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Right-to-repair advocates make their case in one statehouse

In Olympia, Wash., right-to-repair proponents and opponents testified during a Jan. 21 hearing in front of the Senate Environment, Energy & Technology Committee. | jfergusonphotos/Shutterstock

Electronics repair stakeholders clashed over right-to-repair legislation in Washington state this week, as a number of state legislatures begin taking up similar bills.

In Washington state, Senate Bill 5799 would require electronics manufacturers to provide to independent repair shops the parts, tools, equipment and information needed to fix devices. Nationwide, 15 states have active right-to-repair bills, according to The Repair Association, which expects another five or more bills to be introduced this year.

At least 20 state legislatures had right-to-repair legislation introduced last year. No state has yet passed and signed an electronics right-to-repair bill into law.

In Olympia, Wash., right-to-repair proponents and opponents testified during a Jan. 21 hearing in front of the Senate Environment, Energy & Technology Committee, which did not immediately take action on the bill.

Bill sponsor Sen. Bob Hasegawa, D-Seattle, called the legislation a “good small business bill.”

“Big corporations that control the vertical process from manufacturer to end-of-life use don’t need advocacy because they’ve got plenty of advocates down here,” he told the committee. “But I’m here to advocate for small business owners.”

He was joined by bill advocate Sen. Christine Rolfes, D-Kitsap County, who said we need to challenge big technology corporations and the concept of a business model that depends on functional obsolescence.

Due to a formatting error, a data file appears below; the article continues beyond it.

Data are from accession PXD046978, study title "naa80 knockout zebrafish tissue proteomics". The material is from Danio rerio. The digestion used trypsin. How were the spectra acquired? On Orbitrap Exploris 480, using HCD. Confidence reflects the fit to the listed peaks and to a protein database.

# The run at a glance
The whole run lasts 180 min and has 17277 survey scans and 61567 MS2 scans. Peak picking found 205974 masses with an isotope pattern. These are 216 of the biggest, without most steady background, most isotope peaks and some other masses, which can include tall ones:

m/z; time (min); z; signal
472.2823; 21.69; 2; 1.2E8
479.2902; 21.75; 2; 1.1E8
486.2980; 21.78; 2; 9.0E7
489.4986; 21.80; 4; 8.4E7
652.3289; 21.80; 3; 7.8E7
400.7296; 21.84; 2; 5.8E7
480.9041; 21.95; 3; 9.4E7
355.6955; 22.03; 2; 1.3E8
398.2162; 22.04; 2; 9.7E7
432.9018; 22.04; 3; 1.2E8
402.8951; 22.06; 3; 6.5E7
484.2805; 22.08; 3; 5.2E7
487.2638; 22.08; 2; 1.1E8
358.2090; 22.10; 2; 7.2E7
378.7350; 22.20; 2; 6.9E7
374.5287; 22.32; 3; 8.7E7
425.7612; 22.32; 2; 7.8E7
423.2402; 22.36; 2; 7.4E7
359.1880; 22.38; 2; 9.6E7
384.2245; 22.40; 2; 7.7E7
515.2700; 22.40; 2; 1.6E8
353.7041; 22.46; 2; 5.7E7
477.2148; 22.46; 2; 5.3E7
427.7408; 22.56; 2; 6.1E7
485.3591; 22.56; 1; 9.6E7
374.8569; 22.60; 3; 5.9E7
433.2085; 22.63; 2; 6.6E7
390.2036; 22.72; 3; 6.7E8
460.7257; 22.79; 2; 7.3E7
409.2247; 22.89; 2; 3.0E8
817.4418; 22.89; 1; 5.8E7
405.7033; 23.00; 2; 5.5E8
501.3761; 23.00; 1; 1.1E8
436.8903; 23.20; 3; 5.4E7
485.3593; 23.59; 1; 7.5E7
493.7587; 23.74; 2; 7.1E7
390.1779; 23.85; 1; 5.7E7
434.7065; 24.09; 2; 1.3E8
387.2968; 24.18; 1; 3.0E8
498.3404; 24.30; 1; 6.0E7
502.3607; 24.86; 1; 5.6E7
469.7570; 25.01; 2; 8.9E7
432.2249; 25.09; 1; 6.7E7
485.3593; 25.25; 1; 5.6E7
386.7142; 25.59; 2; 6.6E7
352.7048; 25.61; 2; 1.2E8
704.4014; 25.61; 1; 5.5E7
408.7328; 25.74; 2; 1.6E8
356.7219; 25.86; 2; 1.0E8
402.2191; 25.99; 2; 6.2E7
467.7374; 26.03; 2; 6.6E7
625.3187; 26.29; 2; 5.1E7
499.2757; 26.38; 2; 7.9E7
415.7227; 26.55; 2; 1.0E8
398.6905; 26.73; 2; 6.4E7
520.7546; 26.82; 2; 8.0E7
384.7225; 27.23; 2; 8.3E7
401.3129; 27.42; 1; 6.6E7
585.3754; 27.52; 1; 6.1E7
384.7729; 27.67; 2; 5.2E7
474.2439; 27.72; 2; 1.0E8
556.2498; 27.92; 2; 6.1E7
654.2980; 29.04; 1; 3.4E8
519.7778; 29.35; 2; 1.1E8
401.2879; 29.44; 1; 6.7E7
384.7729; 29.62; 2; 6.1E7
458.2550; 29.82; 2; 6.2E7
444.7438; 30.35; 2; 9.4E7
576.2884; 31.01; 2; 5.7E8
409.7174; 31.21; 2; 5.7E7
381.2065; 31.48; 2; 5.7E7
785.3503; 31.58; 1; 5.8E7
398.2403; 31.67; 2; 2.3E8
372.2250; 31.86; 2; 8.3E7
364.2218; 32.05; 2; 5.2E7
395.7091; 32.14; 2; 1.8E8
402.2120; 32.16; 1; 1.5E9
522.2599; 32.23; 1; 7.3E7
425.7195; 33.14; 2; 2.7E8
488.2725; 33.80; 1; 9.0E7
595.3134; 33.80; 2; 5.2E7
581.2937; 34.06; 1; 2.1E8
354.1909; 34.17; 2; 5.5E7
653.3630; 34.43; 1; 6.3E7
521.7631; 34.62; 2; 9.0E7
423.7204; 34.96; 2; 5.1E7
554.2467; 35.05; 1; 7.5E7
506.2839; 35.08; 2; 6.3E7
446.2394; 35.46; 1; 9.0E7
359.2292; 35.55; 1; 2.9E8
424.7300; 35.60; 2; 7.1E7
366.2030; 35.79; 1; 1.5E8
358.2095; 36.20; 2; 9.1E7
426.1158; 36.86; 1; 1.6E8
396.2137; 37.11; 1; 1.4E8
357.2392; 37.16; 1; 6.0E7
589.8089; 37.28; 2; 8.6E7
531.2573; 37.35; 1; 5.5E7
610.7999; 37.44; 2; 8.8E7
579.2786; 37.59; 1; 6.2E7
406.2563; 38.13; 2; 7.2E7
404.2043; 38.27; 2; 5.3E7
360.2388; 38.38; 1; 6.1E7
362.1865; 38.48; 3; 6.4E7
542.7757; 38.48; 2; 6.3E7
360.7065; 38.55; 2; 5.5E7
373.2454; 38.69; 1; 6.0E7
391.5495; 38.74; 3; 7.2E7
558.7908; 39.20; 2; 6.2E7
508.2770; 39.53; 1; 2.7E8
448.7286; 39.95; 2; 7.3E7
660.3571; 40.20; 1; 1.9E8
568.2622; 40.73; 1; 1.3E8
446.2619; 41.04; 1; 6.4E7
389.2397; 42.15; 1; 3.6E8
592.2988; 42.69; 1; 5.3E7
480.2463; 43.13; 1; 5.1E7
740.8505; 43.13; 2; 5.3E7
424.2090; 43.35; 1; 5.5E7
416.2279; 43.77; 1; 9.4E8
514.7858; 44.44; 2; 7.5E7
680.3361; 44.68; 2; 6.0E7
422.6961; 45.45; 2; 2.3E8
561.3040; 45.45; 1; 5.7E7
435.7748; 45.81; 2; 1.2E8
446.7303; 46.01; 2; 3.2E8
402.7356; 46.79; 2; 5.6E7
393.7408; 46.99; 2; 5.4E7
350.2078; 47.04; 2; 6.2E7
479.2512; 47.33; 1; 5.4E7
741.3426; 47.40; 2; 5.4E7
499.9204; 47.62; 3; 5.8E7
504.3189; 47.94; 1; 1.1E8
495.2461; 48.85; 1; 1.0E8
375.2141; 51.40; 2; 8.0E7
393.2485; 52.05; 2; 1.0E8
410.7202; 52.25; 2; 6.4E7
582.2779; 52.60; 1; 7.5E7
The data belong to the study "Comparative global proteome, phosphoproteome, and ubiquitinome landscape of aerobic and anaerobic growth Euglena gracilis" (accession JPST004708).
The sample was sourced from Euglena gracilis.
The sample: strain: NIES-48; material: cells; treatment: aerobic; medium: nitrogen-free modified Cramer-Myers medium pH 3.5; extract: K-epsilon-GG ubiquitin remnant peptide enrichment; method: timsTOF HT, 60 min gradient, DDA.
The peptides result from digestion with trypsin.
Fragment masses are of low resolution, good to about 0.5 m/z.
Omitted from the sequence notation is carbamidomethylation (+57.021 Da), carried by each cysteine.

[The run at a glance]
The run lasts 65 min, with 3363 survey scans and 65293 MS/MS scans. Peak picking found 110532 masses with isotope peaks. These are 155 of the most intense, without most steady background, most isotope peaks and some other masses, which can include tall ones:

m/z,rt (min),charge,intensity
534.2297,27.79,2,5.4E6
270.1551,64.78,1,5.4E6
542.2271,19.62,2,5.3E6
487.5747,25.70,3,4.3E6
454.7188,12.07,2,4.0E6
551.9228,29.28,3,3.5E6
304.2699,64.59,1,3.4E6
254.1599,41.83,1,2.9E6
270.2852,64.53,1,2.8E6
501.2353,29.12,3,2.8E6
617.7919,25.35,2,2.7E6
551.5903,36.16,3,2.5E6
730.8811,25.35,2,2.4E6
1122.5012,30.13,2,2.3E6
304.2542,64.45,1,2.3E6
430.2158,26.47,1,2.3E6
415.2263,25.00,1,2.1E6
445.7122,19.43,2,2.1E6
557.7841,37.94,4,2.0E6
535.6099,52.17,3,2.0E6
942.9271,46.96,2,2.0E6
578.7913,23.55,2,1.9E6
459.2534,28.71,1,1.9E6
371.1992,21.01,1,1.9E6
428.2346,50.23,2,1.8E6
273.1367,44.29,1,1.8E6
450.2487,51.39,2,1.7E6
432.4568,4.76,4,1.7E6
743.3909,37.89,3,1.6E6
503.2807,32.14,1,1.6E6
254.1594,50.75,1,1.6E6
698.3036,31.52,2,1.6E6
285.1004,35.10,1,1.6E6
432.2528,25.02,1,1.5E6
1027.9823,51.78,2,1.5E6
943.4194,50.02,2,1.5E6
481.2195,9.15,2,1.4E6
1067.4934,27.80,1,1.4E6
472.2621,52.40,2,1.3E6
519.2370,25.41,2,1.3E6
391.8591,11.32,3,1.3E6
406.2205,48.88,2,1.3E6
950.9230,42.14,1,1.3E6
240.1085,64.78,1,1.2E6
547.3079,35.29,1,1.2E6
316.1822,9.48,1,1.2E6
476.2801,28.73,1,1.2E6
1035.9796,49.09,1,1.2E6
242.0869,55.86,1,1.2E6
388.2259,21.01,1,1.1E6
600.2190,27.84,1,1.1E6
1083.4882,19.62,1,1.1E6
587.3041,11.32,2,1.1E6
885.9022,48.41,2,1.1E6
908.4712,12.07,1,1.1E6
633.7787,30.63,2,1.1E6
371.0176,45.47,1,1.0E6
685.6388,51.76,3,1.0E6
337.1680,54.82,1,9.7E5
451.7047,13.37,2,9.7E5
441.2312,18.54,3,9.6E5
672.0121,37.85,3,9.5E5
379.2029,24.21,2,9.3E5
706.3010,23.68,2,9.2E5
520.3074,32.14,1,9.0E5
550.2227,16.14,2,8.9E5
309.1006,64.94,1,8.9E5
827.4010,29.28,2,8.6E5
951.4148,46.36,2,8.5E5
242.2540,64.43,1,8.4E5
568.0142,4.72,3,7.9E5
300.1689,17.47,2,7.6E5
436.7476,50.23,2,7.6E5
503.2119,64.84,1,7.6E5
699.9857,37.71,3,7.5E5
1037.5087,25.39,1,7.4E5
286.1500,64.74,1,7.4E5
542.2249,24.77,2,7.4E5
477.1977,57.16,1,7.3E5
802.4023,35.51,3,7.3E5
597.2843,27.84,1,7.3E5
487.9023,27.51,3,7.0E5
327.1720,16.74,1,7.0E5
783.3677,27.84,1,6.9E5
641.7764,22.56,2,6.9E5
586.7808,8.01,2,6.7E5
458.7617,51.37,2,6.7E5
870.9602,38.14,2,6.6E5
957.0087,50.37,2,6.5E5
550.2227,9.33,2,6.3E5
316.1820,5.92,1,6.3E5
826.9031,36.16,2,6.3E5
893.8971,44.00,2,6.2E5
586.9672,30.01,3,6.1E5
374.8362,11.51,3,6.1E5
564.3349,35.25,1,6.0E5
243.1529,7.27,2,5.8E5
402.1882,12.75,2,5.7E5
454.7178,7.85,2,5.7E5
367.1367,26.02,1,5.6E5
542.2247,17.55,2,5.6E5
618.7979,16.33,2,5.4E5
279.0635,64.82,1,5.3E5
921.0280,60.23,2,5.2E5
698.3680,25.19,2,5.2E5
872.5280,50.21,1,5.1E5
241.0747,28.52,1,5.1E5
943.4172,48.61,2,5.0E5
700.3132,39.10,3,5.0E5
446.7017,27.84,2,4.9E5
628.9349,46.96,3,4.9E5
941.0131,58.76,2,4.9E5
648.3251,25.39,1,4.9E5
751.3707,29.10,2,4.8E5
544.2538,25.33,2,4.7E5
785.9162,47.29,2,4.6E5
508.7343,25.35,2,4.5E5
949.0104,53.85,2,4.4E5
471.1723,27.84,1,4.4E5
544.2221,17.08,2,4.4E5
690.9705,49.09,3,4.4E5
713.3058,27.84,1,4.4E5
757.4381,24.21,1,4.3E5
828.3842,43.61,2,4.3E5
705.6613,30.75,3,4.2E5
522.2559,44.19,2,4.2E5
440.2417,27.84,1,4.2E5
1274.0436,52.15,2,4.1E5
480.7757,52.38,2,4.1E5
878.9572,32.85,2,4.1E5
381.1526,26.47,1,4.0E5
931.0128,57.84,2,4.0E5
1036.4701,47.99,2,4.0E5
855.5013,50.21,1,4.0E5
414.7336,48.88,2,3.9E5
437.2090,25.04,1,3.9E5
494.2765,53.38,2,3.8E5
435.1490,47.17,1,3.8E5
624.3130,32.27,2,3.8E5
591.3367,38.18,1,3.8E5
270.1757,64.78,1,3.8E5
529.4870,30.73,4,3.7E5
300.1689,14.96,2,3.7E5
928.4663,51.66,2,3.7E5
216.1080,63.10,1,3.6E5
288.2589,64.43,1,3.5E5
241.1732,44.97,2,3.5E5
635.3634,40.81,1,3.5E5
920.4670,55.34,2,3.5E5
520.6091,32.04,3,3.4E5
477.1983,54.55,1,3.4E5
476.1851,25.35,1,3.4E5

“I’m not suggesting that we make this technology easy to steal and easy to duplicate, but I am suggesting that Big Tech gives us products that we can repair,” she said.

Bill advocates plead for passage

Representatives from two repair shops in Portland, Ore., which is just across the Columbia River from Washington, spoke in favor of the bill.

Adelle Pomeroy, digital inclusion manager at nonprofit repair and recycling organization Free Geek, noted that difficulty refurbishing and repairing used devices hurts the group’s effort to help bridge the digital divide.

In refurbishing devices, Free Geek staffers often have to break devices in order to understand them, she said.

“It’s not logical. It’s unnecessary and very challenging and a waste of resources as a nonprofit,” she said. “If we did have this right-to-repair bill passed, we’d have a lot more access to refurbishing technology and be able to serve our community more and give more devices to the vulnerable communities that need them.”

Adrian Avery-Johnson, owner of Bridgetown Electronics Repair, said his company suffers from a lack of schematics, diagnostic tools, parts and service documentation. “A large amount of my time is spent identifying and sourcing replacement parts,” he said.

He said the day before, a customer brought in Kindle, Garmin and Macbook devices, all with damaged USB ports because the customer’s young daughter put oatmeal in them, he said. The customer was told by authorized repair centers that replacement was the only option at a cost of about $2,000. He was able to fix them for less than the cost of a replacement tablet, he said.

Adelle Pomeroy of nonprofit repair and recycling organization Free Geek spoke in favor of the bill.

Bob Akers, enterprise director at e-Stewards, said the bill is good for the environment, because extending the life of devices takes pressure off of recycling, as well as for the economy, because it supports a growing repair market.